MS EULA: JAVA TECHNOLOGY IS NOT FAULT TOLERANT
Just noticed that in my EULA for Word 2000 it says:
That's got me worried now about the Nuclear Power Plant system I made using Java applets.
That wording actually comes from Sun, which puts it in all their products.
Funny enough, a friend of mine wrote some code in Java which is part of a particle accelerator control software. It happened to work better than the C code they were using (full of bugs BTW).
Name withheld to protect the guilty
Even sillier, there's a similar clause in the license for POV-Ray.
The stuff about the nuclear plants and some devices may be is written because of the unpredictability of the garbage collector. Because of it Java applications are not well suited for such real-time devices/systems.
I did work experience at nuclear power plant in the UK during the early nineties. They ran the plant on a computer from the 60s which was built out of discrete transistors rather than ICs.
The UK is much more advanced than the US when it comes to software control of nuclear power plant processes. The NRC won't allow software process control to be used in reactors... software can be use for "process monitoring", but not control.
No language is fault-tolerant. You have to program your entire system to be fault tolerant. This has more to do with your application program and hardware set-up.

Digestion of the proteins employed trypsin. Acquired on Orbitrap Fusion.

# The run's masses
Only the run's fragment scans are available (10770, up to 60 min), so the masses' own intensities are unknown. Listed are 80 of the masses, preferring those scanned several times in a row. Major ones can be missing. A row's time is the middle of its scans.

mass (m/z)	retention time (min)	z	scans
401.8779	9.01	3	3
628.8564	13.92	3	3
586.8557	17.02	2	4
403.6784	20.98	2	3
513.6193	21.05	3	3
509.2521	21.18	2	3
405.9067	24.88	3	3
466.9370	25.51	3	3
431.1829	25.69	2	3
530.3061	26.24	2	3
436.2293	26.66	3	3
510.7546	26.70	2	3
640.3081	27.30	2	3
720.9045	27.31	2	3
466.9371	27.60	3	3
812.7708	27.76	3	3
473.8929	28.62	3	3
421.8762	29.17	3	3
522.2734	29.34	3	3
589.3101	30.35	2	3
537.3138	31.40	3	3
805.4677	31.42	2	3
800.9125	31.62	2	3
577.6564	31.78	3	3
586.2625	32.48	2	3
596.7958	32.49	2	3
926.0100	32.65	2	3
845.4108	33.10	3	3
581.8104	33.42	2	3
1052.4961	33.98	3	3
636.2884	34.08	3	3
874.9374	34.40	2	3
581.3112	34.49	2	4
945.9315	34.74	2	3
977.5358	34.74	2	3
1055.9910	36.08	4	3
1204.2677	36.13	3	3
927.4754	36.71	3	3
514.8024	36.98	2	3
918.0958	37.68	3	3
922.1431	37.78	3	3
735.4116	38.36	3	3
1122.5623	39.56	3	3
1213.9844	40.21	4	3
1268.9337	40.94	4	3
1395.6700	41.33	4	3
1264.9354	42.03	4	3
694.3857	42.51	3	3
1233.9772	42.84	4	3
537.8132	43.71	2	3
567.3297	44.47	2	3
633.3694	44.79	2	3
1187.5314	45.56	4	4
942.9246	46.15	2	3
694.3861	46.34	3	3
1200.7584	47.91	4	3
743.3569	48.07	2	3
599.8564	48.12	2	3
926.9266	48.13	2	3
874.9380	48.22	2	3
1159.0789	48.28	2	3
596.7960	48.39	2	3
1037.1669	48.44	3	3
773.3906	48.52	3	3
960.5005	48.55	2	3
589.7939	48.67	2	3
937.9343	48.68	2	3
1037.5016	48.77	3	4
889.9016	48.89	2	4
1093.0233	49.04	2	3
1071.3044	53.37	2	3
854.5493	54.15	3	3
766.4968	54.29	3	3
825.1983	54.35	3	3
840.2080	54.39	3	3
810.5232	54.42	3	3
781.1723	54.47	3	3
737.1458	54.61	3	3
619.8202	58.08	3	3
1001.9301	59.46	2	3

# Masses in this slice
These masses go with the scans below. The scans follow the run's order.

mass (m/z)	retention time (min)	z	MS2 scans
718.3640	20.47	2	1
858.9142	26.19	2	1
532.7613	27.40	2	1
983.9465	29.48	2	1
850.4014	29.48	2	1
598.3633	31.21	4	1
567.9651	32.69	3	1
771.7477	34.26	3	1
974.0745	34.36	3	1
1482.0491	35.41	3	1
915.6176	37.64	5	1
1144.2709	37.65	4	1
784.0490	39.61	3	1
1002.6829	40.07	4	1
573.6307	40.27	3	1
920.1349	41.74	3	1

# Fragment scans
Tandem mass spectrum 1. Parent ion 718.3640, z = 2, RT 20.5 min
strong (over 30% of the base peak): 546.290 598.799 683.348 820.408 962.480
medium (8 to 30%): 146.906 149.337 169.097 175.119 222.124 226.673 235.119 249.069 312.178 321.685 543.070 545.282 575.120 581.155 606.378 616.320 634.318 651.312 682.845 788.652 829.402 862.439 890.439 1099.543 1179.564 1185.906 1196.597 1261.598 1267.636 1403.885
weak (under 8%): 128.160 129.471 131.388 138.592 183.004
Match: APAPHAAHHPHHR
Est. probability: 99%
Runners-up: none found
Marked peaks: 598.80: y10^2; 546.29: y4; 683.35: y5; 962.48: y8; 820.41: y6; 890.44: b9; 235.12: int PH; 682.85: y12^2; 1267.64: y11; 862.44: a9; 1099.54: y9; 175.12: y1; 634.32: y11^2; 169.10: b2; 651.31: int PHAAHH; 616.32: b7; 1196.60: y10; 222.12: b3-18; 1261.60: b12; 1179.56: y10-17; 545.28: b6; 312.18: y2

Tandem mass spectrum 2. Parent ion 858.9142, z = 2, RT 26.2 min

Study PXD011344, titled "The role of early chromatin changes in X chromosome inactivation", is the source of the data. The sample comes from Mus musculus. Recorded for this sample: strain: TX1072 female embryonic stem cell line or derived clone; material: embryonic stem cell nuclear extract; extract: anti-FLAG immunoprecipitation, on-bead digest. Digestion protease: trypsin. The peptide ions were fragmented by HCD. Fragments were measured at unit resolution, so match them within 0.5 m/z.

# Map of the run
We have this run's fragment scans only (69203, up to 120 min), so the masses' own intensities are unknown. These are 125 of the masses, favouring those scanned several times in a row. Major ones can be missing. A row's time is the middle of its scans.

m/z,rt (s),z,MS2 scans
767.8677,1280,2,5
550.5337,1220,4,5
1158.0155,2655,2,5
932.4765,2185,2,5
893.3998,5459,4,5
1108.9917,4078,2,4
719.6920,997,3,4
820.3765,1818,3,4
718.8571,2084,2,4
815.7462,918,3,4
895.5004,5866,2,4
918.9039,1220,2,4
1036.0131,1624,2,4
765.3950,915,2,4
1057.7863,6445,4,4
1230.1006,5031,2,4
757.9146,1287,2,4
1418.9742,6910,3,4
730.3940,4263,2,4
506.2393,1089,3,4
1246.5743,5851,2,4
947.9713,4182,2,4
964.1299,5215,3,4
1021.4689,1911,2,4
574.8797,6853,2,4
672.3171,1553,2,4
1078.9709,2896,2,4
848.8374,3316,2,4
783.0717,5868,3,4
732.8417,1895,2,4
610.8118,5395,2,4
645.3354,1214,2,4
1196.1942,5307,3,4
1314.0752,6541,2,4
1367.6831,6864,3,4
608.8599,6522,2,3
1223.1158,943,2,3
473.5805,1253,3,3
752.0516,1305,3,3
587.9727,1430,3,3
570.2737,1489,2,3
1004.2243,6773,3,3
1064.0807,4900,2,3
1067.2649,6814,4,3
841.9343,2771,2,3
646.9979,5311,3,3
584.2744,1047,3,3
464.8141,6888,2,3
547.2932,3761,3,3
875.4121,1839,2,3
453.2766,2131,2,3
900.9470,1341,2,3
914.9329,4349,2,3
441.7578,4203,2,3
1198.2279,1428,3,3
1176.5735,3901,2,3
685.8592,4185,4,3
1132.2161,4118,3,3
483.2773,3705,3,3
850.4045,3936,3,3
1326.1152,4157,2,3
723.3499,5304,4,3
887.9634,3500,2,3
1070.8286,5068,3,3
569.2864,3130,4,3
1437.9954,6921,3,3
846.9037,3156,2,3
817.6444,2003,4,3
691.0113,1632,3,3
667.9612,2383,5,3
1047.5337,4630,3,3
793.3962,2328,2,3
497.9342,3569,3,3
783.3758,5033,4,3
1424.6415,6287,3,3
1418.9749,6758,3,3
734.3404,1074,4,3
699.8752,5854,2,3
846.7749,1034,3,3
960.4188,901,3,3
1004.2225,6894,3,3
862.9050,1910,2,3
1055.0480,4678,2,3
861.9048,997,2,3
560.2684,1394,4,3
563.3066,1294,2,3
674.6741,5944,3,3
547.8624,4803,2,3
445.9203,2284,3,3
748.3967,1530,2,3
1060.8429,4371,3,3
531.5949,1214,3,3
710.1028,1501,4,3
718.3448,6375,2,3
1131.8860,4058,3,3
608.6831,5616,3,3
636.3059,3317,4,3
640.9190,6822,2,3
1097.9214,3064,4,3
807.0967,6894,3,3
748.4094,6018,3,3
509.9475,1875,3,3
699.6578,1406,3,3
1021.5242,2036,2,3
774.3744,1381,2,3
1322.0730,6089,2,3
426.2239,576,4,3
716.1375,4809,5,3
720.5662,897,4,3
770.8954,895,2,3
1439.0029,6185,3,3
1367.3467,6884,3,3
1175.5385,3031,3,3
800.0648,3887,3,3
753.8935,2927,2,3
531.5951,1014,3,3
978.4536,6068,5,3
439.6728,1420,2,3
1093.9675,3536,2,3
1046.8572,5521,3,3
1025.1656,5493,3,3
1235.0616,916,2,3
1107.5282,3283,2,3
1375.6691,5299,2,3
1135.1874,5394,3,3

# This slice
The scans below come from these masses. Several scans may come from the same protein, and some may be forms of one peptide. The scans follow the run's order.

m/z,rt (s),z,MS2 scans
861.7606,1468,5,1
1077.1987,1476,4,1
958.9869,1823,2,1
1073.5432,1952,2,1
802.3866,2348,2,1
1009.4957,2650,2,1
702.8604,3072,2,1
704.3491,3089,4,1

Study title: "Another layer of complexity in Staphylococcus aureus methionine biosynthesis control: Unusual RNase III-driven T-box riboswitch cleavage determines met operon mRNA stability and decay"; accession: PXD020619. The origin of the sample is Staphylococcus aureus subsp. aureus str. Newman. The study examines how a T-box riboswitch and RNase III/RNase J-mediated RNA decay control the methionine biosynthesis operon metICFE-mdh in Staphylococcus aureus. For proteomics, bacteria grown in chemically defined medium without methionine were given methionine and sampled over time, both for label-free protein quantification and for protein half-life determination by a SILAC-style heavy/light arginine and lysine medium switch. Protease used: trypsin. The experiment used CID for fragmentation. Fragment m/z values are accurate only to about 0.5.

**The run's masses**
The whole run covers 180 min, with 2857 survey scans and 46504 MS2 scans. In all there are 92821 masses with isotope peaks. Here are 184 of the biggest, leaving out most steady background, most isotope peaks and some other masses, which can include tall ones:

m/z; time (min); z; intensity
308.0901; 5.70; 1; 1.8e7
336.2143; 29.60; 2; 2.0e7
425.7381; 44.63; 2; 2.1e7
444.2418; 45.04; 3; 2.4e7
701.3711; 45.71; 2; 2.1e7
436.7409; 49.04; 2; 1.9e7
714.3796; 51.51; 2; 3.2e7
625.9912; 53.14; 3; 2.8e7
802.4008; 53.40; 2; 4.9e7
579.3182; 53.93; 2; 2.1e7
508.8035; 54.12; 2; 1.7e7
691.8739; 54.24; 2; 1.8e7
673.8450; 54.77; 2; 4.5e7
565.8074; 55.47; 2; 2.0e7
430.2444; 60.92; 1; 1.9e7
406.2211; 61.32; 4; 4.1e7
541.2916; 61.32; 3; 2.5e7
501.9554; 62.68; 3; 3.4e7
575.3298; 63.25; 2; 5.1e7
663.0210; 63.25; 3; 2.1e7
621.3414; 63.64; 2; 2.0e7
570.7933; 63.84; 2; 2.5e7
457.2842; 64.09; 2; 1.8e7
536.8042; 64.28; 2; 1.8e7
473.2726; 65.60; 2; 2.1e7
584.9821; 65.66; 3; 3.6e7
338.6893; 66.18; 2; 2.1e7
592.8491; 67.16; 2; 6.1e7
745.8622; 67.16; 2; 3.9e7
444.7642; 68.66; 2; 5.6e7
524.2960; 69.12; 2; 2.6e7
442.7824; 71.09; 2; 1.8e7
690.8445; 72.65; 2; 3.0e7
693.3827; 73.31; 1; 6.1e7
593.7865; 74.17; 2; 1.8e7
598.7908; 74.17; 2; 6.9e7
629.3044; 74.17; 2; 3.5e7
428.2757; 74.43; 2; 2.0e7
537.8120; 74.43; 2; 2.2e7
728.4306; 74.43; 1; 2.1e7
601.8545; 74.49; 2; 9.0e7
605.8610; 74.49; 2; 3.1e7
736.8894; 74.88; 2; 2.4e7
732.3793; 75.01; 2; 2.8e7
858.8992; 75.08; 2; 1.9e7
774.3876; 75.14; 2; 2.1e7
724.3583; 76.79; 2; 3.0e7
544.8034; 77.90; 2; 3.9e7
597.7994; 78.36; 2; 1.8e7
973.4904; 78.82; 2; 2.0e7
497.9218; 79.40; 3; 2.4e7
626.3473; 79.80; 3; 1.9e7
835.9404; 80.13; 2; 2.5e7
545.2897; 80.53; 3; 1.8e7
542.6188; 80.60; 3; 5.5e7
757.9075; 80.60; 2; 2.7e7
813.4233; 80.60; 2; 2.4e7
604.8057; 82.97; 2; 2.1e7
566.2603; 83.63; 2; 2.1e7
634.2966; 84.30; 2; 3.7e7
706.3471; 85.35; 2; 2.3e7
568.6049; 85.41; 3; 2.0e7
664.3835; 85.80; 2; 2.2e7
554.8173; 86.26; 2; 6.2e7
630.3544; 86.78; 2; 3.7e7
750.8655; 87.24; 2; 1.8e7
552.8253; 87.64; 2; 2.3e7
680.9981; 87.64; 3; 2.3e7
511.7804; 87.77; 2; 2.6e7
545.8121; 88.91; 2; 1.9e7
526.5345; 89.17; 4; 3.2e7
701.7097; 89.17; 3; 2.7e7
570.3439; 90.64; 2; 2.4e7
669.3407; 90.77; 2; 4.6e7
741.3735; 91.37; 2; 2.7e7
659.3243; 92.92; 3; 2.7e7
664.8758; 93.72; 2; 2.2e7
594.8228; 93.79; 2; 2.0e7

Paul Vincent Craven
actually, I was talking to an airline employee in a bar about a year ago (forgot which airline...based in chicago) and, some portions of the airplane are controlled by windows. I believe it is something like the refridgeration system for the food. Not mission critical, but i have been on a plane which was stalled on the ground because the refridgeration system wasn't working. The employee said that when that system acted up, the staff would just reboot it. :(
Of course there is always this jewel:
Java compilers and virtual machines are given a lot of leeway in how they're allowed to re-order instructions for the sake of optimisation, and that leads to some... interesting results when you start dealing with multiple threads, such as the following example:
Charles... we will be much more productive if we didn't have to write every bug ourselves. A real shortcut to being state of the art.
Darn, why did someone have spill the beans and expose that his EULA policy comes from sun?
Albert D. Kallal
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